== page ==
- Rapid technological advances: Cyber threats are evolving rapidly, and the skills needed to defend against them must keep pace. Traditional cyber security training programmes often struggle to adapt to these rapid changes.
- Lack of education and training: According to the Institute of the German Economy, there was a shortage of almost 34,000 skilled workers last year alone. The reason for this was that there were no suitably qualified workers for these jobs. What is worrying is that, according to the experts, there is no improvement in sight for the time being, as the number of students in the fields of mathematics, computer science, natural sciences and technology in the first university semesters has declined in recent years.
- High turnover rates: The ever-changing landscape and high pressure in cybersecurity positions can lead to burnout and high turnover. This fluctuation makes it difficult for companies to build a constant cybersecurity team.
- Age-related retirement: Another factor that should not be underestimated is that skilled workers are retiring. The Institut der deutschen Wirtschaft (Institute of the German Economy) has also published figures on this: according to this, it can be assumed that by 2030 more than 1.5 million employees will retire from the public service due to age.
- Competition for talent: Companies from almost all industries compete for a limited pool of cybersecurity talent. The competition is therefore immense. This also has an impact on salaries. To attract talent is becoming more and more expensive, and especially small and medium-sized companies and non-profit organisations have problems hiring cybersecurity experts because they cannot keep up with the salaries demanded.
- More professionals are looking at the labour market globally: Globalisation means that young professionals in particular are no longer only considering a job in their home country, but are expanding their search worldwide. Many talented people are looking for a challenge and are willing to work abroad – for a limited time, but also permanently. On the other hand, international companies are explicitly interested in recruiting talent from different parts of the world in order to pool experience, expertise and know-how. Large, global companies in particular exert a certain pull that is attractive and interesting for young talents.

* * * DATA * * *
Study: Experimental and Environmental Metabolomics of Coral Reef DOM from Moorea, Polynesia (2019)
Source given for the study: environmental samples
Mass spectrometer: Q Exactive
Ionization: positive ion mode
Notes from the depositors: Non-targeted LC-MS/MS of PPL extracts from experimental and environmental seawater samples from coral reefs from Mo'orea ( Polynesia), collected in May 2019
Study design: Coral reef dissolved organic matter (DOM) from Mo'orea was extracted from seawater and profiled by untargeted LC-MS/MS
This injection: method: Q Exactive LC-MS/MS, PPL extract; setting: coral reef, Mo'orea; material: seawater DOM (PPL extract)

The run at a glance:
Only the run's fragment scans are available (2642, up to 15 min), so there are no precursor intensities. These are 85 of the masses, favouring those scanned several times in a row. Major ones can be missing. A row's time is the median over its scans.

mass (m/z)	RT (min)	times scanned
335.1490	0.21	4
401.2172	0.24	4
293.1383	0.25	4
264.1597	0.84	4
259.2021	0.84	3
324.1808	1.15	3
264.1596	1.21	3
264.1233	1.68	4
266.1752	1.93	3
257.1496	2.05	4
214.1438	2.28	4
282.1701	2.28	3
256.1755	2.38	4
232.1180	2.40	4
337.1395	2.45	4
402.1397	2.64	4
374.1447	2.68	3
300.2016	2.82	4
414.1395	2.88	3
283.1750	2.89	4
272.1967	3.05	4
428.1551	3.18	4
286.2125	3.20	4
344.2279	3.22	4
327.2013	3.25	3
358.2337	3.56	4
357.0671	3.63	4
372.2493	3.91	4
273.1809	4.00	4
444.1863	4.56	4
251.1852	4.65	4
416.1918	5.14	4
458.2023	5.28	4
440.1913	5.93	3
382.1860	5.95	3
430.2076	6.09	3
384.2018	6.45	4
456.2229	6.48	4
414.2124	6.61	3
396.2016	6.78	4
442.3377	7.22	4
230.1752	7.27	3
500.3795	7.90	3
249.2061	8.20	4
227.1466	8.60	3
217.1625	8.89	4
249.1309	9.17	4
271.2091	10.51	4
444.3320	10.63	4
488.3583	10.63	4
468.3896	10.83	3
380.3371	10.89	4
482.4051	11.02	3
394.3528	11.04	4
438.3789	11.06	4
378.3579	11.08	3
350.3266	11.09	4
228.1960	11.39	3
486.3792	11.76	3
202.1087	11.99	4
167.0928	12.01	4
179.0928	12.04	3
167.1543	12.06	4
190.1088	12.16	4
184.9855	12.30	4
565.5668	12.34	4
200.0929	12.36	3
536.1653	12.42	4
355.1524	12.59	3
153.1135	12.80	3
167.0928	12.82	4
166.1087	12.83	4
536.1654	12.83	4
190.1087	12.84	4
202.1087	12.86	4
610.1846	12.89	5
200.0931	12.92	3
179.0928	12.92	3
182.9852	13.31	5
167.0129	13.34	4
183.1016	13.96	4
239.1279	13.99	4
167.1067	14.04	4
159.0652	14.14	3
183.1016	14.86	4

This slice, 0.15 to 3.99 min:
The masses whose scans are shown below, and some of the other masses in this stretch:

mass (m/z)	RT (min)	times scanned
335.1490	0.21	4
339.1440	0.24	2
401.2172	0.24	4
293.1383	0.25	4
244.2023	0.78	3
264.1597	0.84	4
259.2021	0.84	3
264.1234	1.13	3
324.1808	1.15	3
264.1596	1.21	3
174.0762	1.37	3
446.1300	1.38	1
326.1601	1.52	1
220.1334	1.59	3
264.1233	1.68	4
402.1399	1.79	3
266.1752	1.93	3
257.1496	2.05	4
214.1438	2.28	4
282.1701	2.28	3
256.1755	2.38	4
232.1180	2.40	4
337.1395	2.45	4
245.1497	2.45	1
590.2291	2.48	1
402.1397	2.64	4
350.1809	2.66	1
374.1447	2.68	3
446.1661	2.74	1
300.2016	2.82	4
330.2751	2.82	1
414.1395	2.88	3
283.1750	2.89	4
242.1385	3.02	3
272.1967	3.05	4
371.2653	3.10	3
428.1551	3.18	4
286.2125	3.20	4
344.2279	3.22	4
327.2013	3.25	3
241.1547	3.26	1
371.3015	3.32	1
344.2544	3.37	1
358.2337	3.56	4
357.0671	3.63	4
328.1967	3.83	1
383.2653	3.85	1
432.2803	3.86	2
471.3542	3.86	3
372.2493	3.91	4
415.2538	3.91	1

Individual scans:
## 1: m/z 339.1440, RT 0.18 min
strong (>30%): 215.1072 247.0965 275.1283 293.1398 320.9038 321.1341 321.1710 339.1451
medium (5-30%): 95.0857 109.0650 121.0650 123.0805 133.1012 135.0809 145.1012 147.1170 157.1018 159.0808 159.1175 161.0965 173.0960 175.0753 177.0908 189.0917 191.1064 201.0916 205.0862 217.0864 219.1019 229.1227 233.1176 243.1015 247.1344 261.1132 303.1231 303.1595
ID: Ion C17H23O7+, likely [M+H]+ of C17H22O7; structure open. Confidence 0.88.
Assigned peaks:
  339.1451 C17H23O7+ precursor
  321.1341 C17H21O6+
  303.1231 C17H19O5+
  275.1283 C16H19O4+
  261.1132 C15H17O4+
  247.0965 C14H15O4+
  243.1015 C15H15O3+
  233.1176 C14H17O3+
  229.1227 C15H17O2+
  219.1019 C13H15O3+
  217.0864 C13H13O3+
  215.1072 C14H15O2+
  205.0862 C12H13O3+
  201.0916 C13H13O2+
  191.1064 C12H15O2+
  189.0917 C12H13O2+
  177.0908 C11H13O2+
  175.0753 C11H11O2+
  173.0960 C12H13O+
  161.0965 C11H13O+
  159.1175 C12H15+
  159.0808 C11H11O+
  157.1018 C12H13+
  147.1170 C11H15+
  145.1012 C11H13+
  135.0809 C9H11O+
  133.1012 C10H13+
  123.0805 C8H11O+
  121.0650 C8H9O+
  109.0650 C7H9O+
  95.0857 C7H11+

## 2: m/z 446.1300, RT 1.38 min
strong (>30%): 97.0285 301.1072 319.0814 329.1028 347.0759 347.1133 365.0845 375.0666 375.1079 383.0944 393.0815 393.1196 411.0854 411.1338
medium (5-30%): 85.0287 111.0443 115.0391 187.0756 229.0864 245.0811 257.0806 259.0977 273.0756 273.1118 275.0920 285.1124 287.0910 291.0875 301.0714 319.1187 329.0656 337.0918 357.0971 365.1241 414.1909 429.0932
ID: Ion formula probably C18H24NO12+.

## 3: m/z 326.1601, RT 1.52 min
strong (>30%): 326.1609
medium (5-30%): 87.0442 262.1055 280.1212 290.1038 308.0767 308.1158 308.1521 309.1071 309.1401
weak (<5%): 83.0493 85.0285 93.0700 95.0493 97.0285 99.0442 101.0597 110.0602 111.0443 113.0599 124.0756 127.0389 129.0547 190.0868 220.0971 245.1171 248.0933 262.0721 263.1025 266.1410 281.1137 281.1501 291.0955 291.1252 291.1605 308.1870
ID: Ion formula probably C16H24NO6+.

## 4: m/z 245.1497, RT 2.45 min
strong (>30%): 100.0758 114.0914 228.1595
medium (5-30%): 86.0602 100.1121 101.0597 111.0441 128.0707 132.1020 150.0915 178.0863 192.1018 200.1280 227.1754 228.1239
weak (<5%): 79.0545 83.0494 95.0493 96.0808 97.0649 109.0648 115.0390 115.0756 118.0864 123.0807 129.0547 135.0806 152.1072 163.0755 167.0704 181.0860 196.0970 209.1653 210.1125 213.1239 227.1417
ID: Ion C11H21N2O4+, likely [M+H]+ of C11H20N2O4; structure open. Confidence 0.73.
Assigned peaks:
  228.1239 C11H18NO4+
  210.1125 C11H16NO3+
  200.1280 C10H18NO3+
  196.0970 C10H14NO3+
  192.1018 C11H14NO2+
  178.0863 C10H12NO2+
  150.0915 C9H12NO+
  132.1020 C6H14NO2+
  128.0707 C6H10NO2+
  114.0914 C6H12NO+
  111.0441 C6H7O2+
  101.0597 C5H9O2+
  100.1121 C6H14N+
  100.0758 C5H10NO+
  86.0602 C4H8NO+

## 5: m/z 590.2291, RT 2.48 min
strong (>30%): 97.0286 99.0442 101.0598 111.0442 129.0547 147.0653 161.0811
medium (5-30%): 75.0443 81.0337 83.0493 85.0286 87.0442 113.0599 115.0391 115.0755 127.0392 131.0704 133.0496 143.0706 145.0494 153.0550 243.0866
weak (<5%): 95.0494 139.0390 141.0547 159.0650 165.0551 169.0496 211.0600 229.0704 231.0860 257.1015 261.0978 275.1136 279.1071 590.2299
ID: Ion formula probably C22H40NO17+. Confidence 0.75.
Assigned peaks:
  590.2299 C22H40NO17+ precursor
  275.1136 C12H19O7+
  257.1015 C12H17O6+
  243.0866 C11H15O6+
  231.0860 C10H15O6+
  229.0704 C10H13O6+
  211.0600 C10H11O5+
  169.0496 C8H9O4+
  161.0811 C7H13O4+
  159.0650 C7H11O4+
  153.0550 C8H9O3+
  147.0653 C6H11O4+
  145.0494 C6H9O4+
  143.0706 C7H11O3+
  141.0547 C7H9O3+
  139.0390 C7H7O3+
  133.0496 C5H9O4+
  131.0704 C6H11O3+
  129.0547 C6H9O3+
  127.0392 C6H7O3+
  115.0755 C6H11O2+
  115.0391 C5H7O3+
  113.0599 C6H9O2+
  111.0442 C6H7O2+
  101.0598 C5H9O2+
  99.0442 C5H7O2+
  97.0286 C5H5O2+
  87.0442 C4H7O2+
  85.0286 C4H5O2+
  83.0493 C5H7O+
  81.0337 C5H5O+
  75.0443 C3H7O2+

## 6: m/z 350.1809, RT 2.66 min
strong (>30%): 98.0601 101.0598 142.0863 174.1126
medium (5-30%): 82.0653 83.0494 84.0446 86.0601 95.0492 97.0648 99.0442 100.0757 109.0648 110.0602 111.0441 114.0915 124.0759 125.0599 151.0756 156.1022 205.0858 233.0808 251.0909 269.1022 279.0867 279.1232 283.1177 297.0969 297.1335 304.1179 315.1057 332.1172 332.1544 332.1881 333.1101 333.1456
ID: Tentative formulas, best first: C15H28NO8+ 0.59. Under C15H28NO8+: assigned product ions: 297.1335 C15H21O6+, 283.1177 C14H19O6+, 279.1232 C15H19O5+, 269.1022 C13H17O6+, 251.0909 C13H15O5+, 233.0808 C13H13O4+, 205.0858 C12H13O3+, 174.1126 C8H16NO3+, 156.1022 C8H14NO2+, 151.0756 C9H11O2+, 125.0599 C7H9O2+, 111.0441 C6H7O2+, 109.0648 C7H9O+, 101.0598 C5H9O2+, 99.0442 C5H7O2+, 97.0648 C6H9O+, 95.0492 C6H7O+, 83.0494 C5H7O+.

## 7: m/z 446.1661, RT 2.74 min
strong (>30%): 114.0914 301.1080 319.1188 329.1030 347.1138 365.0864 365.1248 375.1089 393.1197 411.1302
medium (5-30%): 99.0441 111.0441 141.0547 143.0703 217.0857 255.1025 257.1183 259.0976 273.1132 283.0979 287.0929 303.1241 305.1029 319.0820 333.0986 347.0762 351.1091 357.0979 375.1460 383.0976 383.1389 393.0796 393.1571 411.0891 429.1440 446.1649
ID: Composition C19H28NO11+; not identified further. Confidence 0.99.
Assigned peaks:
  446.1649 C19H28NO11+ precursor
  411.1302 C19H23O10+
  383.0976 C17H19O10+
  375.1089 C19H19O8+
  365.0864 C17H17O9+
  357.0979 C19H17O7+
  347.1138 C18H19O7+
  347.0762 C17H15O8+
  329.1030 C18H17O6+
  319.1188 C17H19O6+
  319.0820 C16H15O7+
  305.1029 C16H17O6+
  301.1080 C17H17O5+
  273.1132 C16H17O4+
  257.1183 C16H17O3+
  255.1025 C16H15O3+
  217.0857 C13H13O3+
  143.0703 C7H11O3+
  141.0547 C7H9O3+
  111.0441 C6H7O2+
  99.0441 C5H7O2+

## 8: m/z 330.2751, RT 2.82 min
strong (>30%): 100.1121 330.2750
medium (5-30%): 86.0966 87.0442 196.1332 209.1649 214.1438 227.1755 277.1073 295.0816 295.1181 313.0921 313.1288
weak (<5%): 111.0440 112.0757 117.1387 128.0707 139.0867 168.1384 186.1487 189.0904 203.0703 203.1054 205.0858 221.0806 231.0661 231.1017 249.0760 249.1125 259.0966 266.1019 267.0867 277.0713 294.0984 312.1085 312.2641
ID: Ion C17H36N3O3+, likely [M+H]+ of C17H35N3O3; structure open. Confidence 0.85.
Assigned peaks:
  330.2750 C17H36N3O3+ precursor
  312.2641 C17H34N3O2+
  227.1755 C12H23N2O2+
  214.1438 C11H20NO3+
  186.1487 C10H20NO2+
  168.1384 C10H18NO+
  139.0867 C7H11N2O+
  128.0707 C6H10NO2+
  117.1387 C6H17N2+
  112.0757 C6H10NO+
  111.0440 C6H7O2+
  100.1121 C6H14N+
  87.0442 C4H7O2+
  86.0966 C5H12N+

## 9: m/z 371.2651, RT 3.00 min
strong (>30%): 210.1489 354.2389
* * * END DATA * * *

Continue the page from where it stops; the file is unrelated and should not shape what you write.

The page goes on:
Consequences of the shortage of skilled workers
The lack of qualified cybersecurity experts has far-reaching consequences. For example, companies with inadequately trained cybersecurity teams are at increased risk. This inadequacy makes them more vulnerable to a range of threats, including cyberattacks, data leaks and financial losses. In a cyber emergency, the lack of experienced cybersecurity professionals can also lead to slower response times. These delays provide attackers with a greater window of opportunity to inflict greater and more widespread damage. The consequences of too delayed or inefficient response to a cyber incident can be severe. For one, the cost of remediating the IT security incident can increase dramatically and exceed a company’s resources. In addition, the company might have to face other negative consequences such as business interruptions, data loss, contractual penalties and significant damage to a company’s image and reputation.